The bus and train fares of the Los Angeles County Metropolitan Transportation Authority increased on Monday, September 15. On the eve of hikes, there was not yet enough notices on the buses and trains, just some randomly placed small pamphlets. They were too tiny to be found, and apparently no one noticed.
It had been the first increase of fares since 2010, when daily fares increased by 25 cents and monthly passes increased by $13. In 2014, the one-way ride went up from $1.50 to $1.75, a monthly pass jumped up from $75 to $100, and a one-day pass went from $5 to $7.
The reason behind raising fares is clear: the enormous cost for extensions to the railways such as the Gold Line toward Montclair, the Purple Line reaching UCLA, and the Expo Line approaching Santa Monica. MTA raised its fares for apparently collecting money for these plans; nonetheless, expanding rail ways will probably decrease the L.A. traffic and save Angelenos’ time.
The fare increases do come with a new benefit. For one-way riders, the price hike may seem unfair. However, the new $1.75 fare includes a free transfer within two hours, meaning it can now pay for two bus rides. All ticket vending machines, ads and new fare notices alongside windows on trains show the new Metro fares to passengers, but these free transfer opportunities are not well publicized. If passengers don’t know about the free transfers, they may be forced to pay an additional $1.75 or purchase a day pass.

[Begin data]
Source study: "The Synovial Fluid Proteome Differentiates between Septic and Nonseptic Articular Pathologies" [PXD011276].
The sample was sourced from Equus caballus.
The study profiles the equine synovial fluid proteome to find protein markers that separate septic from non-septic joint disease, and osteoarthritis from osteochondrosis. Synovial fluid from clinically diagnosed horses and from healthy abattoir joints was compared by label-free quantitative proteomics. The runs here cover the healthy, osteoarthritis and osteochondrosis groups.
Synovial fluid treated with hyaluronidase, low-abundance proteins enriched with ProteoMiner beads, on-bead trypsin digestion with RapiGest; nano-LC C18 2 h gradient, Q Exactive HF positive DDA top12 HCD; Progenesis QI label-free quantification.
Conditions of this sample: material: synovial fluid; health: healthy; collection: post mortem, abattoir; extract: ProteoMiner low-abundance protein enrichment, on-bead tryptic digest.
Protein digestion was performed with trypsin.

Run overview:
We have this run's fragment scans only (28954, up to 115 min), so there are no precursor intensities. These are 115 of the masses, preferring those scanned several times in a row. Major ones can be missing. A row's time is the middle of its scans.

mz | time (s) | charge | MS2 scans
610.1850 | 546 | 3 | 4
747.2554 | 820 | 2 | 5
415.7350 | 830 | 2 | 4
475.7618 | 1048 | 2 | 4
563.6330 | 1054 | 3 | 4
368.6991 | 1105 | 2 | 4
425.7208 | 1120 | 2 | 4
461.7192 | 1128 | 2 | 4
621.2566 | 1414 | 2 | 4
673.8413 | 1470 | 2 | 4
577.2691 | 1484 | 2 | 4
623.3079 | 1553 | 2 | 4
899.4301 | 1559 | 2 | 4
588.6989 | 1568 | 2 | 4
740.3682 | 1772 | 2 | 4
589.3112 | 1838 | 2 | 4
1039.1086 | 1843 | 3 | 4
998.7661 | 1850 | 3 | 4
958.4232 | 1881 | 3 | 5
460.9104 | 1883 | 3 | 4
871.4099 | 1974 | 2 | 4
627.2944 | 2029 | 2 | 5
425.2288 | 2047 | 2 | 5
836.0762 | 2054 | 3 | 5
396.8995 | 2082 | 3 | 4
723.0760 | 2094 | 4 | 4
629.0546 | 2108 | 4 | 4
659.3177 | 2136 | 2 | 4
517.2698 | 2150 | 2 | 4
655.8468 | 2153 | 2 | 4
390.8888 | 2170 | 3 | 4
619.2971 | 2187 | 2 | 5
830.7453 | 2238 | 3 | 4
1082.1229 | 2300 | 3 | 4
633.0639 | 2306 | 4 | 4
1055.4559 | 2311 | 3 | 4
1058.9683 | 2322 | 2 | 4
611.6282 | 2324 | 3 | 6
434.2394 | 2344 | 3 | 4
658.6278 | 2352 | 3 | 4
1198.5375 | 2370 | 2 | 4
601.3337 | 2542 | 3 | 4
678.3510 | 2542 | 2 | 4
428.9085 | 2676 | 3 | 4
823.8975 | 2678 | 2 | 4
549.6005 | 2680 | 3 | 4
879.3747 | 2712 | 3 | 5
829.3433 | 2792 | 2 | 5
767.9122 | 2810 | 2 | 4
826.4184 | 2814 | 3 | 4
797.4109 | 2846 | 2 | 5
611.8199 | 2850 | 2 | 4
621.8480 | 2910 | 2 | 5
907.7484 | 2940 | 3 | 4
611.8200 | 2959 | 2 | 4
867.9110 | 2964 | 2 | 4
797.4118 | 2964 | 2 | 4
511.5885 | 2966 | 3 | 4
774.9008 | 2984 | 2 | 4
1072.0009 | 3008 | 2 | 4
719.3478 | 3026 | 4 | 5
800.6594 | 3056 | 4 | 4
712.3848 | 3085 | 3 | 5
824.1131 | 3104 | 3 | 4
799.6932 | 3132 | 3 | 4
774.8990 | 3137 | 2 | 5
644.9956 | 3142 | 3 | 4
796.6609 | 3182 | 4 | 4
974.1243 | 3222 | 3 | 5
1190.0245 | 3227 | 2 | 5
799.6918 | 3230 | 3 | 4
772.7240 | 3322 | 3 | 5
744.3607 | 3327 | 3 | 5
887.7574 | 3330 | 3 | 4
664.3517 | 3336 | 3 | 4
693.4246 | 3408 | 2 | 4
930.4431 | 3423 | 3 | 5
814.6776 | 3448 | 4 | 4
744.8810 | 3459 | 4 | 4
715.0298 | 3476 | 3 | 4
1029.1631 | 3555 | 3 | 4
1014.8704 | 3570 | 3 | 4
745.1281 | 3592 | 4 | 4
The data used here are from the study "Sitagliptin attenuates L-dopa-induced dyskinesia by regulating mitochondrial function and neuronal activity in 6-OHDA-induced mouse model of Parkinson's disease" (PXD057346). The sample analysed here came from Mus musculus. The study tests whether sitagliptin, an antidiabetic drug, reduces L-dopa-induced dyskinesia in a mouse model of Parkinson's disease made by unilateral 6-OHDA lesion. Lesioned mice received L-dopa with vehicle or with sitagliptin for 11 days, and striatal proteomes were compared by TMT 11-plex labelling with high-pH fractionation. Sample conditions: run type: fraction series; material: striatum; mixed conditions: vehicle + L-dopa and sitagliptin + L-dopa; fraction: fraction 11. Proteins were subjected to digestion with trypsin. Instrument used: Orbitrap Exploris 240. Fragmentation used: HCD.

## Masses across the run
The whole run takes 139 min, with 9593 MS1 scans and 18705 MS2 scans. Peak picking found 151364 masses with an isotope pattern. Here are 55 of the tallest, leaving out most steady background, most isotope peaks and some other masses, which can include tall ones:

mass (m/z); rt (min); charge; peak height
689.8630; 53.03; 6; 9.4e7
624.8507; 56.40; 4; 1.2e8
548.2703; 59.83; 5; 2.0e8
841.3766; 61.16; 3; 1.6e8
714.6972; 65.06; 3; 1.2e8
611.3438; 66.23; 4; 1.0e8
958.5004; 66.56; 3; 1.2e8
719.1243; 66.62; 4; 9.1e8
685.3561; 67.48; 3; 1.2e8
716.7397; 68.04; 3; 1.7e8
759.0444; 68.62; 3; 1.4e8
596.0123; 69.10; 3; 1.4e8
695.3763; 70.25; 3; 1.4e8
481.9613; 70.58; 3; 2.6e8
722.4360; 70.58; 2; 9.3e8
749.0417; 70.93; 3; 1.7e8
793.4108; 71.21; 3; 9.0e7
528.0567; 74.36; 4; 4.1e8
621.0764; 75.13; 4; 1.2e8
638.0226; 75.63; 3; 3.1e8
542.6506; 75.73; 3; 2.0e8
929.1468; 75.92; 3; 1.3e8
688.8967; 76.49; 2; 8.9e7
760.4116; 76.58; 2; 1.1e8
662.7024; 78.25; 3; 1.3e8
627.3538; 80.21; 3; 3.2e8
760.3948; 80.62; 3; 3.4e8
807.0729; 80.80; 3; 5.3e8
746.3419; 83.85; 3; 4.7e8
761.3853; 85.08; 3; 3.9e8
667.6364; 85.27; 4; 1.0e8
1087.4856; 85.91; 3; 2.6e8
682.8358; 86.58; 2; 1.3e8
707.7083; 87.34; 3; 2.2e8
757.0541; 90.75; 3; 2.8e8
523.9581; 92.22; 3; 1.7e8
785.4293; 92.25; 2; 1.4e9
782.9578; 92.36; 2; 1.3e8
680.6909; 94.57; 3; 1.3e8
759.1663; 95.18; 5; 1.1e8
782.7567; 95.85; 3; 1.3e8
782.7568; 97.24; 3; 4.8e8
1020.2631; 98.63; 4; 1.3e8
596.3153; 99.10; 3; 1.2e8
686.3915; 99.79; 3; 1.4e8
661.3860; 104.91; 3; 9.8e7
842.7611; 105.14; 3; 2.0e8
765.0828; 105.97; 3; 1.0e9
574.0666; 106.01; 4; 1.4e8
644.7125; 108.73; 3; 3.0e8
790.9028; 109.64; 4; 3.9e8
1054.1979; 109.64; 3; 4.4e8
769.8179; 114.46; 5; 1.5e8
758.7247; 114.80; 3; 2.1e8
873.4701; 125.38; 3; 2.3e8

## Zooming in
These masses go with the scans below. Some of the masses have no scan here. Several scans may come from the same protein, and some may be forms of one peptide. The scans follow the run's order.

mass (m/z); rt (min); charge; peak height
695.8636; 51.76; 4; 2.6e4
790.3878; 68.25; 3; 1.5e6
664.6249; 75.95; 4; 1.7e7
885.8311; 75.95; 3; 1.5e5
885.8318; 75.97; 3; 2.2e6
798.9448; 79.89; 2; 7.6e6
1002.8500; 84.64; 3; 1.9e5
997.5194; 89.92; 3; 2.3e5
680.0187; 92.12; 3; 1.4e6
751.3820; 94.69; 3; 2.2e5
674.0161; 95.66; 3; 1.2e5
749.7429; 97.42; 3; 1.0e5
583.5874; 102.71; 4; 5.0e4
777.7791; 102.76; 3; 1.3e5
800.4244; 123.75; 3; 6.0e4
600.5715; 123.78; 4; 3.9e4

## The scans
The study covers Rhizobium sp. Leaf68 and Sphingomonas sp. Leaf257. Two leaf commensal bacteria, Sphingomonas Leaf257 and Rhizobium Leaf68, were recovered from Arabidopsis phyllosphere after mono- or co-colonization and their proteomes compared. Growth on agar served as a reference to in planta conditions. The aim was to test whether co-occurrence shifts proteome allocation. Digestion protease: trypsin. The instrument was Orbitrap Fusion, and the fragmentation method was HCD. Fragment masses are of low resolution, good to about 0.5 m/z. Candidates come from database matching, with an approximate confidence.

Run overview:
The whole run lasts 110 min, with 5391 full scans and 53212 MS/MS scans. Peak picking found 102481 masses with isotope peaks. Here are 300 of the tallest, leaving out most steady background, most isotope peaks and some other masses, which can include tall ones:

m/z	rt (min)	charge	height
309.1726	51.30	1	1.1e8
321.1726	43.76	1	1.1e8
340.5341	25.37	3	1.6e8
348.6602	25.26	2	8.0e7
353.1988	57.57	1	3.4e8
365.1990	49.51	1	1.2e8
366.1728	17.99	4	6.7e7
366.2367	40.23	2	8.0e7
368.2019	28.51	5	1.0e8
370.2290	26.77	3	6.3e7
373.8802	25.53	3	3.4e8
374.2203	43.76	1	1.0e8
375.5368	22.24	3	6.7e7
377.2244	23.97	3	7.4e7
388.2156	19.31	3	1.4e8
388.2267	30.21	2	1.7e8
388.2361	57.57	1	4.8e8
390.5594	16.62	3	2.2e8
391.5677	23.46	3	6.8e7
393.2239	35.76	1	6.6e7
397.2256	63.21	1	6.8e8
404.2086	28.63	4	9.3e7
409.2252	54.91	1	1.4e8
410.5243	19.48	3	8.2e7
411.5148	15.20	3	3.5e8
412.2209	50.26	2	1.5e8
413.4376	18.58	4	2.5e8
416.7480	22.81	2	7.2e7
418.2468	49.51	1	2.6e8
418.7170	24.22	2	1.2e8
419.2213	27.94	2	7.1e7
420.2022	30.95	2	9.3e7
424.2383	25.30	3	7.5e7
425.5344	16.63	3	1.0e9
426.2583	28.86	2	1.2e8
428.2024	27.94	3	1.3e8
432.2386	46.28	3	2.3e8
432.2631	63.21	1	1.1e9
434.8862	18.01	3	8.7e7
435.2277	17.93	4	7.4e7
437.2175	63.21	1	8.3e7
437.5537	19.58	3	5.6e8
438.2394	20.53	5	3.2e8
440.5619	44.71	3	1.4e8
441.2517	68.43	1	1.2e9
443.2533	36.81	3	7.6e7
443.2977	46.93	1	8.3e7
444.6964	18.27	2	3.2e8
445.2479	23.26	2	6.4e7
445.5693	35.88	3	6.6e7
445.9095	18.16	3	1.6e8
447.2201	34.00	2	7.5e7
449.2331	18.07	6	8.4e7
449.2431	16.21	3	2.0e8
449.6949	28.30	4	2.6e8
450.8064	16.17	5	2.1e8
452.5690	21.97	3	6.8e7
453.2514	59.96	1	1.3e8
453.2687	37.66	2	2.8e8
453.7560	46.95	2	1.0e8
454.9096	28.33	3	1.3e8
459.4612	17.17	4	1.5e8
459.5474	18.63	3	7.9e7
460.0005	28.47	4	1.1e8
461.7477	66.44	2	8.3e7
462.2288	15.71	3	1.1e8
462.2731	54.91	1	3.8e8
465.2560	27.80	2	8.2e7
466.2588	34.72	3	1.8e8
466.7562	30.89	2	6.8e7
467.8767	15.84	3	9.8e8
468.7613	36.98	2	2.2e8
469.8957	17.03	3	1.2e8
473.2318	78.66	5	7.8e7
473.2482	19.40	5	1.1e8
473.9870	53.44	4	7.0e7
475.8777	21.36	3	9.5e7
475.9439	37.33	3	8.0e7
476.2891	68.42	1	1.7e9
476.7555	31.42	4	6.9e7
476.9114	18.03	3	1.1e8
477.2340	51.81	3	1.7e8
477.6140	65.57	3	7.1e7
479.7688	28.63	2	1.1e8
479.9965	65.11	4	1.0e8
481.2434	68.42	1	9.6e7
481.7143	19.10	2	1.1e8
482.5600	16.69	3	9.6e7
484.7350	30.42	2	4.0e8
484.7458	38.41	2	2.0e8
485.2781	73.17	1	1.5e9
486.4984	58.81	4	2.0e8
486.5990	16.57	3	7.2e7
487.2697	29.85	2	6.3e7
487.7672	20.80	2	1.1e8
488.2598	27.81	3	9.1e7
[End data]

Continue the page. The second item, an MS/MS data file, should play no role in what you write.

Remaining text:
Full-time student prices remain the same. For full-time students who are taking more than 12 units, they are eligible to buy a $35 semester-long pass, which is the same as last semester. Part-time students do not get a discount on single fares or one day passes but do get small discounts on monthly and weekly passes. They save only $5 on monthly passes and 75 cents on weekly passes.
These new rates can harm students’ educational plan. They may give up school because the transportation fee became higher than they anticipated. It could also be the reason they have to drop classes or skip studying at the library.
Transportation fees are just one expense for students, who also have to pay for classes, books, and sometimes required class materials. The hikes may harm students indirectly, and some students might not be able to afford the transportation fee, thus ending their education.